The Bay Area’s various counties and market segments are not immune to unique housing bubbles and crashes. And while current recoveries are demonstrating similar trend lines, the scale of recovery and state of home values vary. Here’s a look at what’s contributing to these variations on an otherwise relatively common theme:
Bay Area Home Values since 2000 by Price Tier: Way Up, Way Down, Sharply Up Again
The Case-Shiller Index for the 5-county SF Metro Area* divides the market into three equal sets of unit sales by price-range tiers: low, middle and high.
The market bubble, crash, recover cycle is easy to identify across all three tiers, as is the subprime lending fiasco that supercharged the lowest price tier of Bay Area homes to mind-boggling 176% appreciation in less than 7 years. The foreclosure and distressed-property crisis then hit this segment the hardest, inflicting a crushing 62% drop in values. Neighborhoods, communities, and counties with mostly higher-priced homes were much less impacted by the subprime effect: they appreciated less in the bubble, depreciated less in the crash, began their recoveries earlier, and are now much closer to previous peak values, if not already beyond.
There are other economic and social factors at play in the individual markets, but overall the price-tier analysis is surprisingly relevant to what has happened across the board. Because subprime lending inflated such large bubbles in some counties, it could prove unrealistic to expect those low-price-tier homes to return to previous peak values any time soon – even with the dramatic recoveries currently underway.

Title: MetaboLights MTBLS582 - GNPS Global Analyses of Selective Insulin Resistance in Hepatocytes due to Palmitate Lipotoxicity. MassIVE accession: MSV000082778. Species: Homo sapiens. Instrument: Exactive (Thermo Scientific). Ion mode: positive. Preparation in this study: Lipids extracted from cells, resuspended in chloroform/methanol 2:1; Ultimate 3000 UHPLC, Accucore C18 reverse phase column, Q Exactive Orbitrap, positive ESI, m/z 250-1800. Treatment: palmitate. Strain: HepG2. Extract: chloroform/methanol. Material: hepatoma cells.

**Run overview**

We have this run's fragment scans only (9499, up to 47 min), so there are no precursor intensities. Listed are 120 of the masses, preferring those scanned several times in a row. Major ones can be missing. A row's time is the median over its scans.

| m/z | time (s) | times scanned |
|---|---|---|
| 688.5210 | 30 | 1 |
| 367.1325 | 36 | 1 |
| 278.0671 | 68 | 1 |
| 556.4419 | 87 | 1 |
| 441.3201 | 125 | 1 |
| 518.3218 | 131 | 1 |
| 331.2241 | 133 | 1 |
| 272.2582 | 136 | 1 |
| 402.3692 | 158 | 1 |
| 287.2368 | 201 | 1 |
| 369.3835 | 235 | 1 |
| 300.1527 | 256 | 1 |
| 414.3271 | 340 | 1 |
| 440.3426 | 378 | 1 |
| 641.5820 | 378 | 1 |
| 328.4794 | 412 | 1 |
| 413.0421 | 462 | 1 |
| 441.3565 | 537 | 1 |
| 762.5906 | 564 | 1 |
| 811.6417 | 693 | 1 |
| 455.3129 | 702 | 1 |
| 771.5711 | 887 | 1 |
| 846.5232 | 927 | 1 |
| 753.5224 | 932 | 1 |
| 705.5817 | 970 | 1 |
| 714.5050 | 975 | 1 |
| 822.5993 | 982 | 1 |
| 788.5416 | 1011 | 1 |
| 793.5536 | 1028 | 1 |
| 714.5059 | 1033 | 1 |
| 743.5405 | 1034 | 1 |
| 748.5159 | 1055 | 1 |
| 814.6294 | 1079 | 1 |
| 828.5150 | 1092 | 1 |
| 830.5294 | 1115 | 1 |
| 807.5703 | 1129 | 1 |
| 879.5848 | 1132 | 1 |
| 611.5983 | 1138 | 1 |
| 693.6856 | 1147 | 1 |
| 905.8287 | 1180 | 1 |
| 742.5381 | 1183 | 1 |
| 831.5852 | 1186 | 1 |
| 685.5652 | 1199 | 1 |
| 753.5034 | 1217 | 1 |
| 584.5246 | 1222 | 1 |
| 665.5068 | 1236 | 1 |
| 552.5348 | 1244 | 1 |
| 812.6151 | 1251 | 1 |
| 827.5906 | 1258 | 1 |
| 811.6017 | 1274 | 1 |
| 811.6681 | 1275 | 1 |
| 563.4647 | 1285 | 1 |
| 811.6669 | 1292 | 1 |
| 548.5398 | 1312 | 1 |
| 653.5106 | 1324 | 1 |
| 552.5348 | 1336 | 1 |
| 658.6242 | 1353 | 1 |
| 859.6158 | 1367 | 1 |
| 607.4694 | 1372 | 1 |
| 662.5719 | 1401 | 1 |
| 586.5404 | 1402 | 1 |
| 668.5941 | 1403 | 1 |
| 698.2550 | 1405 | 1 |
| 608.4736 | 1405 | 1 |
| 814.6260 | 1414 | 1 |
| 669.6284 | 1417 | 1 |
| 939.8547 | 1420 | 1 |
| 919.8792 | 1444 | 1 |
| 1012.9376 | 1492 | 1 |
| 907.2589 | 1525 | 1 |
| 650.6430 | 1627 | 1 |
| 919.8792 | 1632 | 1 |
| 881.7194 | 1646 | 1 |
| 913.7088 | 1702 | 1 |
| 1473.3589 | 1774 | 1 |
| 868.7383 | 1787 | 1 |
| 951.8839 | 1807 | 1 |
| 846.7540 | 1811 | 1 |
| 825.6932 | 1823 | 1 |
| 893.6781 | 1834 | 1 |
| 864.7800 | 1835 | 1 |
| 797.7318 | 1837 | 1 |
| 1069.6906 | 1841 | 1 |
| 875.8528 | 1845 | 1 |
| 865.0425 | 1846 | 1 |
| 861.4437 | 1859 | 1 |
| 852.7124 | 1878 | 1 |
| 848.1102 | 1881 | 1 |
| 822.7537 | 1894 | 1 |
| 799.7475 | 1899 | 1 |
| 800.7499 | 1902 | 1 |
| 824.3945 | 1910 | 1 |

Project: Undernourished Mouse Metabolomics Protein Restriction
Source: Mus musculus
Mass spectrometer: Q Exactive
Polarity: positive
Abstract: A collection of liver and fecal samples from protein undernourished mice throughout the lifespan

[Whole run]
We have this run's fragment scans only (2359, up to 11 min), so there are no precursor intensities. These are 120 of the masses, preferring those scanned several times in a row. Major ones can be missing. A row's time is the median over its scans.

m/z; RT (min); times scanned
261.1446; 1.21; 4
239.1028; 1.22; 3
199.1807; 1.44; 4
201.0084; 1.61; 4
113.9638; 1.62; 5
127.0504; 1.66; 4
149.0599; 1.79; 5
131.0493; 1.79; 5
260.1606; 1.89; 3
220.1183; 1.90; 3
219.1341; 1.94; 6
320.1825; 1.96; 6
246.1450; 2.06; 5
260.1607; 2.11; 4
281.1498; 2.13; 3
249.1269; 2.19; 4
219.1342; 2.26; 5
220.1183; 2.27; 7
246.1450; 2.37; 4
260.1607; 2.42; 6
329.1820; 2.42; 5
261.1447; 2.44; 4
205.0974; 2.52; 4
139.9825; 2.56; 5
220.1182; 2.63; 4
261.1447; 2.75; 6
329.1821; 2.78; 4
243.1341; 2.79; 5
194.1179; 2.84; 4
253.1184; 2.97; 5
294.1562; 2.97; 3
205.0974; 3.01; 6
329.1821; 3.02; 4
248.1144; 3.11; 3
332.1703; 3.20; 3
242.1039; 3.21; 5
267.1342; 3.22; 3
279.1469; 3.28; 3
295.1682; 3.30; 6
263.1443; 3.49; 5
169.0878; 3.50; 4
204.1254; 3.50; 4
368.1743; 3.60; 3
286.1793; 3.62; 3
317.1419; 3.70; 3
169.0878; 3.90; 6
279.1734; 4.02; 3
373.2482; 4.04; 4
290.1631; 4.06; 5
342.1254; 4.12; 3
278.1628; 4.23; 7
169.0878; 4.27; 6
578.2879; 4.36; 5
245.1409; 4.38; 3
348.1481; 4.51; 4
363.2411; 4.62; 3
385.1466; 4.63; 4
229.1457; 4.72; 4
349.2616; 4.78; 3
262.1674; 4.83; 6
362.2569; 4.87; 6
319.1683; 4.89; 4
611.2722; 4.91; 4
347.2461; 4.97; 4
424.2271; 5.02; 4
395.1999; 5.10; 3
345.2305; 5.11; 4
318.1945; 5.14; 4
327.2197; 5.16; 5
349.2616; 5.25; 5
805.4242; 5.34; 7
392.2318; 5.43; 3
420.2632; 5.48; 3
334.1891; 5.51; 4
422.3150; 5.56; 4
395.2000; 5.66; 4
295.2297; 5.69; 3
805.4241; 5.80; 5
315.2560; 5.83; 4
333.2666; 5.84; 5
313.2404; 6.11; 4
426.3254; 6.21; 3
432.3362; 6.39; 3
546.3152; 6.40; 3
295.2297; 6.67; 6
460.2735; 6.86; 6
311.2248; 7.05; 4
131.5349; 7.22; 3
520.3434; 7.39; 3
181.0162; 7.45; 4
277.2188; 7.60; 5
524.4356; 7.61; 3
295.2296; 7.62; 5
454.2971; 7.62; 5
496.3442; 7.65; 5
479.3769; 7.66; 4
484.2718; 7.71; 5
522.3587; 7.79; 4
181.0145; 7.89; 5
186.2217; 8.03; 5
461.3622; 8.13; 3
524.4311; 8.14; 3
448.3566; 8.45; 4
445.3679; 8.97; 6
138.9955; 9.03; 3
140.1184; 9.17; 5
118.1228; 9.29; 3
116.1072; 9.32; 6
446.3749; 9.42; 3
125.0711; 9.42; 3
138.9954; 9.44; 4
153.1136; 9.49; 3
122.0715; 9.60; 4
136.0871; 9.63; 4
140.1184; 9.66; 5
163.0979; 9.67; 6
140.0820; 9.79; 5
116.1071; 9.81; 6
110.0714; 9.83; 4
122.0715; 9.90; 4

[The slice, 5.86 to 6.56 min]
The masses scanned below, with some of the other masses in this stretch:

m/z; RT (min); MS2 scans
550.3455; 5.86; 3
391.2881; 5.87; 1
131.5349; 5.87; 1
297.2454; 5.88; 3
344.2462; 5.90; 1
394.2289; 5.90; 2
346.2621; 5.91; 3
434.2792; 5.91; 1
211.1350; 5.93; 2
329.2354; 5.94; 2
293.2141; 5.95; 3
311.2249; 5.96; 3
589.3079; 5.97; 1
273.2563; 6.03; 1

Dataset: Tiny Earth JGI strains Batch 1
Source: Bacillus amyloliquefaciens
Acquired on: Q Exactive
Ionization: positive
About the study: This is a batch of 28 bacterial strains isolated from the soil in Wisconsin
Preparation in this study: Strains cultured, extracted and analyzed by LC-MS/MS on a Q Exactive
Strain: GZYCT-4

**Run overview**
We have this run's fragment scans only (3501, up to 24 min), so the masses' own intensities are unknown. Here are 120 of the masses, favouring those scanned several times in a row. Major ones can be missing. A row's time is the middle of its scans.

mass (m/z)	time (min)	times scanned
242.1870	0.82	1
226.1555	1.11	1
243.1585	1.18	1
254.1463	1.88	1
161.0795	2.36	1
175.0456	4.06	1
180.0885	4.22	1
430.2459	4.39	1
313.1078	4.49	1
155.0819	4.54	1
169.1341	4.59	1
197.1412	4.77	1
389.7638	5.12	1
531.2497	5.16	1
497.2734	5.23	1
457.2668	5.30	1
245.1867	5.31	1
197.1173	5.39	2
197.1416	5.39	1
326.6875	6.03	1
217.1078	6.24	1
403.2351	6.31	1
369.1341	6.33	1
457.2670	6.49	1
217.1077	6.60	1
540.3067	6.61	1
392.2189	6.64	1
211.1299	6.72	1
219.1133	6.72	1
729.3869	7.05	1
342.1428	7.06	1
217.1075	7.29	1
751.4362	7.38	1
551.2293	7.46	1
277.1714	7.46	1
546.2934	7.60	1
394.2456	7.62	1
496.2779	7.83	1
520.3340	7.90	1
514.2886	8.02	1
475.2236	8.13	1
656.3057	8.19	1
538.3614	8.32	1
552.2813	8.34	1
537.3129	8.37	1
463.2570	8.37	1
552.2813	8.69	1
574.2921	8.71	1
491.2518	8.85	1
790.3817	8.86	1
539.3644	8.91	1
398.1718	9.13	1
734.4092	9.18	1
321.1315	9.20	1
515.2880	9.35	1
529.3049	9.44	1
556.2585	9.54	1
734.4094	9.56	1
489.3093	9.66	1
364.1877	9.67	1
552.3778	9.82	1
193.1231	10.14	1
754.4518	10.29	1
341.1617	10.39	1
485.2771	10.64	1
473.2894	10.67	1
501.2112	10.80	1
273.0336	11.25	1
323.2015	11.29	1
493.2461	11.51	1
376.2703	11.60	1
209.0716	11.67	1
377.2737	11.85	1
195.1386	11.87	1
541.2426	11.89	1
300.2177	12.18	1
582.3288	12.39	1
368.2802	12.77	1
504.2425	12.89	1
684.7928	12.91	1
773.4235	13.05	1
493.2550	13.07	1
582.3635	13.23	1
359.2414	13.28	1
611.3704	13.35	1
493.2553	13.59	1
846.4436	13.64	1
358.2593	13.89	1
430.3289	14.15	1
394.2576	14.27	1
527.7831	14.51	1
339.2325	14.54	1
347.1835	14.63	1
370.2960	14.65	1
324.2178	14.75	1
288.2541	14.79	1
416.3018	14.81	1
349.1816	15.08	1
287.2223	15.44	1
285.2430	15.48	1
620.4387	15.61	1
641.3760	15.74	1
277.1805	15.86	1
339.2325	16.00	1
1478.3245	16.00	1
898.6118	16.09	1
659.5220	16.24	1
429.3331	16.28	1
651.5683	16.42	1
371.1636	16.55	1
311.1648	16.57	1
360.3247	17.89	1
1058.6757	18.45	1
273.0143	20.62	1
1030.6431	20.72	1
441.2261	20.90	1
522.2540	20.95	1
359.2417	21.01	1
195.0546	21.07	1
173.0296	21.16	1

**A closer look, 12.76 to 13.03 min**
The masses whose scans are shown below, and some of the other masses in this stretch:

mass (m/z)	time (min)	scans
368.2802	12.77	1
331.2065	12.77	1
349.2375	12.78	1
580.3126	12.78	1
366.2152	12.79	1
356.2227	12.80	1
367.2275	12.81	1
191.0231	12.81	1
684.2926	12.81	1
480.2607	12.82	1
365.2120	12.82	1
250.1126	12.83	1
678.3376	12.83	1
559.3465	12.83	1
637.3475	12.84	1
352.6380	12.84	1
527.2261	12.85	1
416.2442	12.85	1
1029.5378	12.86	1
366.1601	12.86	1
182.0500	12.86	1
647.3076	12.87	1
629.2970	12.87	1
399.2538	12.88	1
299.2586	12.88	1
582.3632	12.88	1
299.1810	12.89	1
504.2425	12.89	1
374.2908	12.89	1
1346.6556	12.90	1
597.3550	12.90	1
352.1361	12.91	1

*The Case-Shiller SF Metro Area does not include Napa and Sonoma, but their market trends generally played out in the same way. Also as pertaining to percentages of appreciation and depreciation: if a home has a 100% increase in values, then a 50% decrease, the value is back to where it began.
Median Home Sales Prices by County
Median prices often fluctuate for other reasons than changes in market values, such as variations in the distressed and luxury home segments, inventory available to purchase and available financing – which is why Case-Shiller Index trend lines do not correlate exactly with changes in median price.
County median sales prices are generalities that mask enormous disparities in the prices of underlying sales, but they do convey an idea of comparative home costs in different areas.
County Home Sales by Price Range
Comparing the San Francisco residential market with other Bay Area counties in regards to quantity of sales in defined price ranges, the San Francisco, San Mateo and Marin markets are similar in that their home prices trend to the higher end of the range. In fact, these counties contain some of the most expensive real estate markets in the country. Though all the counties shown have home sales across the spectrum of prices, including very high-end homes, Napa, Sonoma, Alameda and Contra Costa have the greater percentage of their sales in lower price segments.
Property types vary by county. San Francisco doesn’t have many ranch, mobile home, and houseboat sales for example, while other counties sell few if any tenancy-in-common units (TICs). San Francisco also represents a much larger condo market.
Unit Sales by County (90 days)
During the summer months this year, the Alameda and Contra Costa home markets dwarf the other counties in quantity of sales. San Mateo, San Francisco and Sonoma constitute the second tier, with Marin and Napa being distinctly smaller markets in unit sales.